Tableau Server Implementation – via Launch Housing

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The following Q and A was with Shaun Feeley of Launch Housing. It explores their use of Tableau to optimise data collection and analysis. 

What was the project?

The focus of this project was to find the best way to feed data back to Launch Housing staff in an engaging, accurate, up to date and verifiable way. As an organisation providing high quality housing, support, education and employment services to thousands of people across metropolitan Melbourne, we were conscious of the power and insight contained in the data we collected daily. We were also keen to shift organisational culture from data as merely compliance to a place where meaningful data became a useful tool to inform practice and advocacy.

Prior to investigating data visualisation and real time analytics we had invested a lot of time in key areas:

  • Consolidating Launch Housing Client Management Systems to allow the most consistent and standardised data capture possible.
  • Development of a data warehouse able to pull data for the source systems nightly.

Why did you need new technology for this project (what was the value add, what were the deficits of other software/programs?)

Engaging data visualisation was not something we could achieve with software Launch Housing had access to. Without additional investment we were pointing an Excel workbook at one of the data warehouse tables.

We could build Excel charts using this method but there were 2 main drawbacks:

  1. Excel can’t handle really large data sources and would crash or take considerable time to load, and
  2. Multiple users could not access the information at the same time.

We looked at Tableau and Microsoft Power BI. We were keen to go with a provider that was intuitive to use and encouraged collaboration. We made the decision to go with Tableau about 3 years ago, at the time Tableau was hands down the best solution.

The roll out of Microsoft Office 365, including tools like Yammer and MS Teams, has started to level the playing field. But Tableau is still the most powerful and intuitive data visualisation software available because:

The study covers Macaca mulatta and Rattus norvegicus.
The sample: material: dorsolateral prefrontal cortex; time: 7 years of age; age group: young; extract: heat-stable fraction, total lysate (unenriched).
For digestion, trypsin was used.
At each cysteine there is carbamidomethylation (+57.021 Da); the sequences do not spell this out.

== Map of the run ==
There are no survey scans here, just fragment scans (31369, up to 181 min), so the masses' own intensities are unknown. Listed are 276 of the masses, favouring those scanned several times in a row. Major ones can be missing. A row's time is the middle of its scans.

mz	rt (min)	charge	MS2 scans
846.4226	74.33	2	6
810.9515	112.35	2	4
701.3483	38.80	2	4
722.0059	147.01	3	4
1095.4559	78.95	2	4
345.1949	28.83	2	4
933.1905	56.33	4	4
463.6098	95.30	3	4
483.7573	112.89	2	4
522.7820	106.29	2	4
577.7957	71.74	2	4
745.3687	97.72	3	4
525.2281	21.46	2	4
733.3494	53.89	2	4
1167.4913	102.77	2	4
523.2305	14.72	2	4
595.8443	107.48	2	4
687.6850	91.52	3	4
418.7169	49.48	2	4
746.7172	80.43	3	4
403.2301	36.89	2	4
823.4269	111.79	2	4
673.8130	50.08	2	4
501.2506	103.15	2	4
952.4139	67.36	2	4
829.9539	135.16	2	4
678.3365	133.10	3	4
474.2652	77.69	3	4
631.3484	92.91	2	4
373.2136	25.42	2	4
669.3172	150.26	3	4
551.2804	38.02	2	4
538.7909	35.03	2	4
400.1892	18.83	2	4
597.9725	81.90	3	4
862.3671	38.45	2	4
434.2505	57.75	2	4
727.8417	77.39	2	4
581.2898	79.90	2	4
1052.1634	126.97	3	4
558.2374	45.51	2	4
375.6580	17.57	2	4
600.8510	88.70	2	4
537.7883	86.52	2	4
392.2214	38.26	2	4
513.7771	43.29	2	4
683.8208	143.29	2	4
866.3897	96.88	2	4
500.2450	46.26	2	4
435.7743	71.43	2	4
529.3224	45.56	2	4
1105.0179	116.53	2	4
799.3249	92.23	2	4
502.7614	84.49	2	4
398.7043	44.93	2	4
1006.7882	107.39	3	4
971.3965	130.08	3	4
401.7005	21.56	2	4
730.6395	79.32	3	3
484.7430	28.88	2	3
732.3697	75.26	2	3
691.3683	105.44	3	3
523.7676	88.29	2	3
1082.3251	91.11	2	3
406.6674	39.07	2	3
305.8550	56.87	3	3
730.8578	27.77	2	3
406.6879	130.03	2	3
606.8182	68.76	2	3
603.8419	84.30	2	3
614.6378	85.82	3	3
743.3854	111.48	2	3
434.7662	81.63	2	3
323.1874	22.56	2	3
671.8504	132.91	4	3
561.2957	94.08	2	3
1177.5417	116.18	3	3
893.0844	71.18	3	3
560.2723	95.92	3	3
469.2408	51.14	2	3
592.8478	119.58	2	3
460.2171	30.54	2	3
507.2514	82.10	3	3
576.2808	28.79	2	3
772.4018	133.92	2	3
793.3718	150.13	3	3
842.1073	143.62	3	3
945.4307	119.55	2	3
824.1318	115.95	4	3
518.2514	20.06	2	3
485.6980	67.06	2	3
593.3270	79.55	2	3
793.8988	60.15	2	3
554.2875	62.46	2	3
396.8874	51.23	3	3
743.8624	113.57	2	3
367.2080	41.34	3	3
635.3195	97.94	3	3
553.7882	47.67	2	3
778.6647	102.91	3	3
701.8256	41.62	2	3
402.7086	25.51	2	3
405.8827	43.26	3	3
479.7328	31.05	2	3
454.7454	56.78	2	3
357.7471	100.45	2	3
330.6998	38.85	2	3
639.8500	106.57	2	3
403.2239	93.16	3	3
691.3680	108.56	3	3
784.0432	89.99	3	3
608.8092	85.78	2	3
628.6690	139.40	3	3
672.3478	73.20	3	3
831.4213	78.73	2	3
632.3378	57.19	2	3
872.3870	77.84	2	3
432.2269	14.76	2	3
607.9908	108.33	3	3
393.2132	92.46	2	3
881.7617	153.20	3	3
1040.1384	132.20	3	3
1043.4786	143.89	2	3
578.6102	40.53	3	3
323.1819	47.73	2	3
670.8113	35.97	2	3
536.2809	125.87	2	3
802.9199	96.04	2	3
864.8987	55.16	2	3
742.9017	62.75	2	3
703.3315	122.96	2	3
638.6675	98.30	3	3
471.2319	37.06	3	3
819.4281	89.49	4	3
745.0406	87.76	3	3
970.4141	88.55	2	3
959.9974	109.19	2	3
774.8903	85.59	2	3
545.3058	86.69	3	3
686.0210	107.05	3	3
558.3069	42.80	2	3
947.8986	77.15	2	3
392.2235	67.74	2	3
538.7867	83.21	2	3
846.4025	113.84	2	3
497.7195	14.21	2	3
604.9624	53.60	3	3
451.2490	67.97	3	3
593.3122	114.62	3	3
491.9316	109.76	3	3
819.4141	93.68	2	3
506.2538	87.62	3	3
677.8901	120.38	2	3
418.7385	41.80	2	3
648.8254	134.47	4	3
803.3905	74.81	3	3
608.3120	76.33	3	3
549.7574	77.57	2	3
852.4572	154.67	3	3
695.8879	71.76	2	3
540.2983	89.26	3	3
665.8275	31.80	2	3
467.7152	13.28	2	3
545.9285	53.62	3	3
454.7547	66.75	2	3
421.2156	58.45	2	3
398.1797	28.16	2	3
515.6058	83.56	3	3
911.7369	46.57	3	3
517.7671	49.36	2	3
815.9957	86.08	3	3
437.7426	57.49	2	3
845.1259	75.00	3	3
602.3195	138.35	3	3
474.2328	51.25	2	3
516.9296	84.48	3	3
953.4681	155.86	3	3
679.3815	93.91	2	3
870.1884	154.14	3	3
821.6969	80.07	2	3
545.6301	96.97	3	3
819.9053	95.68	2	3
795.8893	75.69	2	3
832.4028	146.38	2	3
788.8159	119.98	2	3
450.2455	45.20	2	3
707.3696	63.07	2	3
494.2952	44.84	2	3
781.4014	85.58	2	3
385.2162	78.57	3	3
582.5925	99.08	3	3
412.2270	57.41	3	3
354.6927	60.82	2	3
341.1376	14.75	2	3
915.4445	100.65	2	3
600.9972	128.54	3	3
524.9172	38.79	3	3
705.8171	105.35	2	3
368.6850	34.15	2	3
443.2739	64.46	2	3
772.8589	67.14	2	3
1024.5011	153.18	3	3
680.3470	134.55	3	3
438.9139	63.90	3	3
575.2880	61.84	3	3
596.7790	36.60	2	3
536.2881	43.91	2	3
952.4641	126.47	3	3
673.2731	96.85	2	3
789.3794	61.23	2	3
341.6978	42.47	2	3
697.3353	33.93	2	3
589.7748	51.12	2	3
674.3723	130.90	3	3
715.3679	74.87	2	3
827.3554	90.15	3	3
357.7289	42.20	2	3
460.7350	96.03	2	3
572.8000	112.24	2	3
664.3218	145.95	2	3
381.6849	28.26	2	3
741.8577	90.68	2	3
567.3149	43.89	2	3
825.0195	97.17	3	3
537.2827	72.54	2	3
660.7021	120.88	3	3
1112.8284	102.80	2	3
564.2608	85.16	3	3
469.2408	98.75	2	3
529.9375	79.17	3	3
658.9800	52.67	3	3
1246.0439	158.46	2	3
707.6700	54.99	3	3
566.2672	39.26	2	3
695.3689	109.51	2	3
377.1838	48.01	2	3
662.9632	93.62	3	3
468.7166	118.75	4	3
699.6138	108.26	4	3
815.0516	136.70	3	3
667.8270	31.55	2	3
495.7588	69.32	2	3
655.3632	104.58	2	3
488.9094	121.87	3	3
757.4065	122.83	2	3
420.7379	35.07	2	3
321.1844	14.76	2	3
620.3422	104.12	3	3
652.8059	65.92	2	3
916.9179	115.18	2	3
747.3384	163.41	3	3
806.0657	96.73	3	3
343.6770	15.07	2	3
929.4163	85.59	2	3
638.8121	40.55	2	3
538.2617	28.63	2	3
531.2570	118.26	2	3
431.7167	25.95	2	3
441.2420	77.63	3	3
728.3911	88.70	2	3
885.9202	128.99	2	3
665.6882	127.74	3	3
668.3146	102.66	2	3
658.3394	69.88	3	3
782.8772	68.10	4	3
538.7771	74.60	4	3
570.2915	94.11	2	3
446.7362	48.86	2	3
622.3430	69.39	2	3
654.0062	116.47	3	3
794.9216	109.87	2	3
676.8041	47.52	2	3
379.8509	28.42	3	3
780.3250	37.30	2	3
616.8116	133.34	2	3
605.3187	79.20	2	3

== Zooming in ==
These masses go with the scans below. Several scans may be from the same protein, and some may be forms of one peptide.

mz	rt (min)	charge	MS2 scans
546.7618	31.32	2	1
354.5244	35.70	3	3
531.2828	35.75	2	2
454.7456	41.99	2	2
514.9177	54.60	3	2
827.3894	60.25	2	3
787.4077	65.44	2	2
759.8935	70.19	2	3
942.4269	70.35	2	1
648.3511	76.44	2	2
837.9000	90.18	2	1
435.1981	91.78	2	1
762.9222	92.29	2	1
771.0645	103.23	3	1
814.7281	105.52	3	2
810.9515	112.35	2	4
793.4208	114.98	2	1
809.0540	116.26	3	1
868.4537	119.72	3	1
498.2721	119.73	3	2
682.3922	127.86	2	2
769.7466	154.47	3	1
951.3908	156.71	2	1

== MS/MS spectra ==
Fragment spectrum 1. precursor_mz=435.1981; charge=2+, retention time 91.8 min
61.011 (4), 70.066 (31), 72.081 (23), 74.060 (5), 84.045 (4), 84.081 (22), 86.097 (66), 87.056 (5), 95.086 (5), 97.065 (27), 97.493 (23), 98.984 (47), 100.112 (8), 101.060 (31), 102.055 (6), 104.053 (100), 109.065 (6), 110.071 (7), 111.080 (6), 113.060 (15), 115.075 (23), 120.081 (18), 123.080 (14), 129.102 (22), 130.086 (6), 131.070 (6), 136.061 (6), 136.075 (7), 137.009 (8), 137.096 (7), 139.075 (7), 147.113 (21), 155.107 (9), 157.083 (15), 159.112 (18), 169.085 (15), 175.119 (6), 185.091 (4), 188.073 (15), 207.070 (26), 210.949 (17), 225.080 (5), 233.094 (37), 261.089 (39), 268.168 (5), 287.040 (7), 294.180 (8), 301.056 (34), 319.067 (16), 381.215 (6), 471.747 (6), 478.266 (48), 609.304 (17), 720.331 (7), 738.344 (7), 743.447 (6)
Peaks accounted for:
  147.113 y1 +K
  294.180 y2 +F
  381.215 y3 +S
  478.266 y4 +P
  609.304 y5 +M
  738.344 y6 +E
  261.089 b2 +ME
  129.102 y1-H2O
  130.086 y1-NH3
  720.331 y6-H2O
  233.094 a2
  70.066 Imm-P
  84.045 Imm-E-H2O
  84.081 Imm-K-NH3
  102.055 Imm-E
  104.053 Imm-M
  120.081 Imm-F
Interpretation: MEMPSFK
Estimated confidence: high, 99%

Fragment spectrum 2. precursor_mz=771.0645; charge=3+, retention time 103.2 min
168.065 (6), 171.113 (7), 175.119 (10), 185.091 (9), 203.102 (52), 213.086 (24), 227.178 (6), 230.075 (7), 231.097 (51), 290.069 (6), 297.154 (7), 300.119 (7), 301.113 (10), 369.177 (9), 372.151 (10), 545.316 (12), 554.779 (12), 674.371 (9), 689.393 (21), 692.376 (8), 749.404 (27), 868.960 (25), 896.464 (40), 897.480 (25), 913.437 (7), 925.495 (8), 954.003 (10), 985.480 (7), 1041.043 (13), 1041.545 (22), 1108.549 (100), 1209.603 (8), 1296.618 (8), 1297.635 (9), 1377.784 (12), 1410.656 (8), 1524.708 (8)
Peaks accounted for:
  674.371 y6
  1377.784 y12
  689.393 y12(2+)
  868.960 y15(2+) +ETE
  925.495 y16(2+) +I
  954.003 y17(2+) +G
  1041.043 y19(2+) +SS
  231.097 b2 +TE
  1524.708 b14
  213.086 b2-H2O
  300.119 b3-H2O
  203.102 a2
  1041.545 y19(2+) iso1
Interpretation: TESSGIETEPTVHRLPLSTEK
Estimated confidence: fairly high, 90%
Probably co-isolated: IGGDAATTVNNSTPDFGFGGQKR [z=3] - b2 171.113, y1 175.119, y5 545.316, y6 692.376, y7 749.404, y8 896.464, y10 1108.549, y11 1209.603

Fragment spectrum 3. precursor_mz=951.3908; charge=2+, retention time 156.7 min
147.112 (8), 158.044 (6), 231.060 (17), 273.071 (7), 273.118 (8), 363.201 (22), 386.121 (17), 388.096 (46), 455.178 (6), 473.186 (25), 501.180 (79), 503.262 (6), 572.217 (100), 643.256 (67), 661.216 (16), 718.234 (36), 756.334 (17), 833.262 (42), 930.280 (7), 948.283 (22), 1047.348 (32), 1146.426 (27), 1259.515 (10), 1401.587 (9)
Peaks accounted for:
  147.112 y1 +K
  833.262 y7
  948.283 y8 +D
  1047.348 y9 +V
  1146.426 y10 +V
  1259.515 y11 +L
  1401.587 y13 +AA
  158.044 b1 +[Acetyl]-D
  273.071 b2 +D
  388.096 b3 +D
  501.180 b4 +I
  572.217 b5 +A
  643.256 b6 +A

• It’s extremely straightforward to set up with a high level of ongoing support. They encourage customers to stay in touch and get the most out of the tool. Basically anything you can dream up Tableau can do.
  • Tableau allows simple intuitive spatial mapping and packed bubble visualisations that I’m not sure are possible with Power BI.
  • You could view Tableau as Peter Gabriel and Power BI as Phil Collins.

Here are some considerations especially for the not-for-profit sector:

  • A strength of Tableau is it’s designed to allow and encourage users to ask their own questions of the standardised data sources. Our experience is culture change can take a long time and to get an organisation to a stage where users are confident and in the head space to take advantage of this may take a while. After 3 years we’re well on our way but not quite there yet.
  • Power BI offers very affordable subscriptions especially for not-for-profits.
  • Consider researching other options to find the best fit for your organisation. Another option in this space, for example, might be a software package called ‘Looker’. They are receiving good reviews at the moment however I’m not sure about their pricing.


A packed bubble visualisation created with Tableau: These represent total amounts of financial assistance received by individual clients across 3 programs. Each client is an individual circle, with colours indicating different dollar amounts.

What was required to implement the new technology (resources, IT structure, training etc?)

Tableau Desktop – allows the one off creation of visualisations. They can be published to Tableau public where they can be shared on social media or embedded in news articles etc.

Tableau Server – requires IT to install software on a server. This process was straightforward and highly supported by Tableau.

Was it cost effective to the organisation?

Tableau have some really interesting templates that allow an organisation to collate how much time is saved by an organisation when data collation and reporting is centralised and trusted. When viewed in this way the implementation of Tableau was very cost effective for the organisation and the benefits continue to increase as our culture becomes more data-informed.

What was the biggest outcome or improvement?

The most obvious improvements have been the automation and visualisation of mandatory reporting (DHHS Service Delivery Tracking, HEF and PRAP reporting). Launch Service Delivery Tracking alone has around 60 individual reports feeding into it monthly. The standardisation and automation of this process has moved the organisation from a reactive to reflective position.

Could you list any relevant links to training and resources to help people find the technology?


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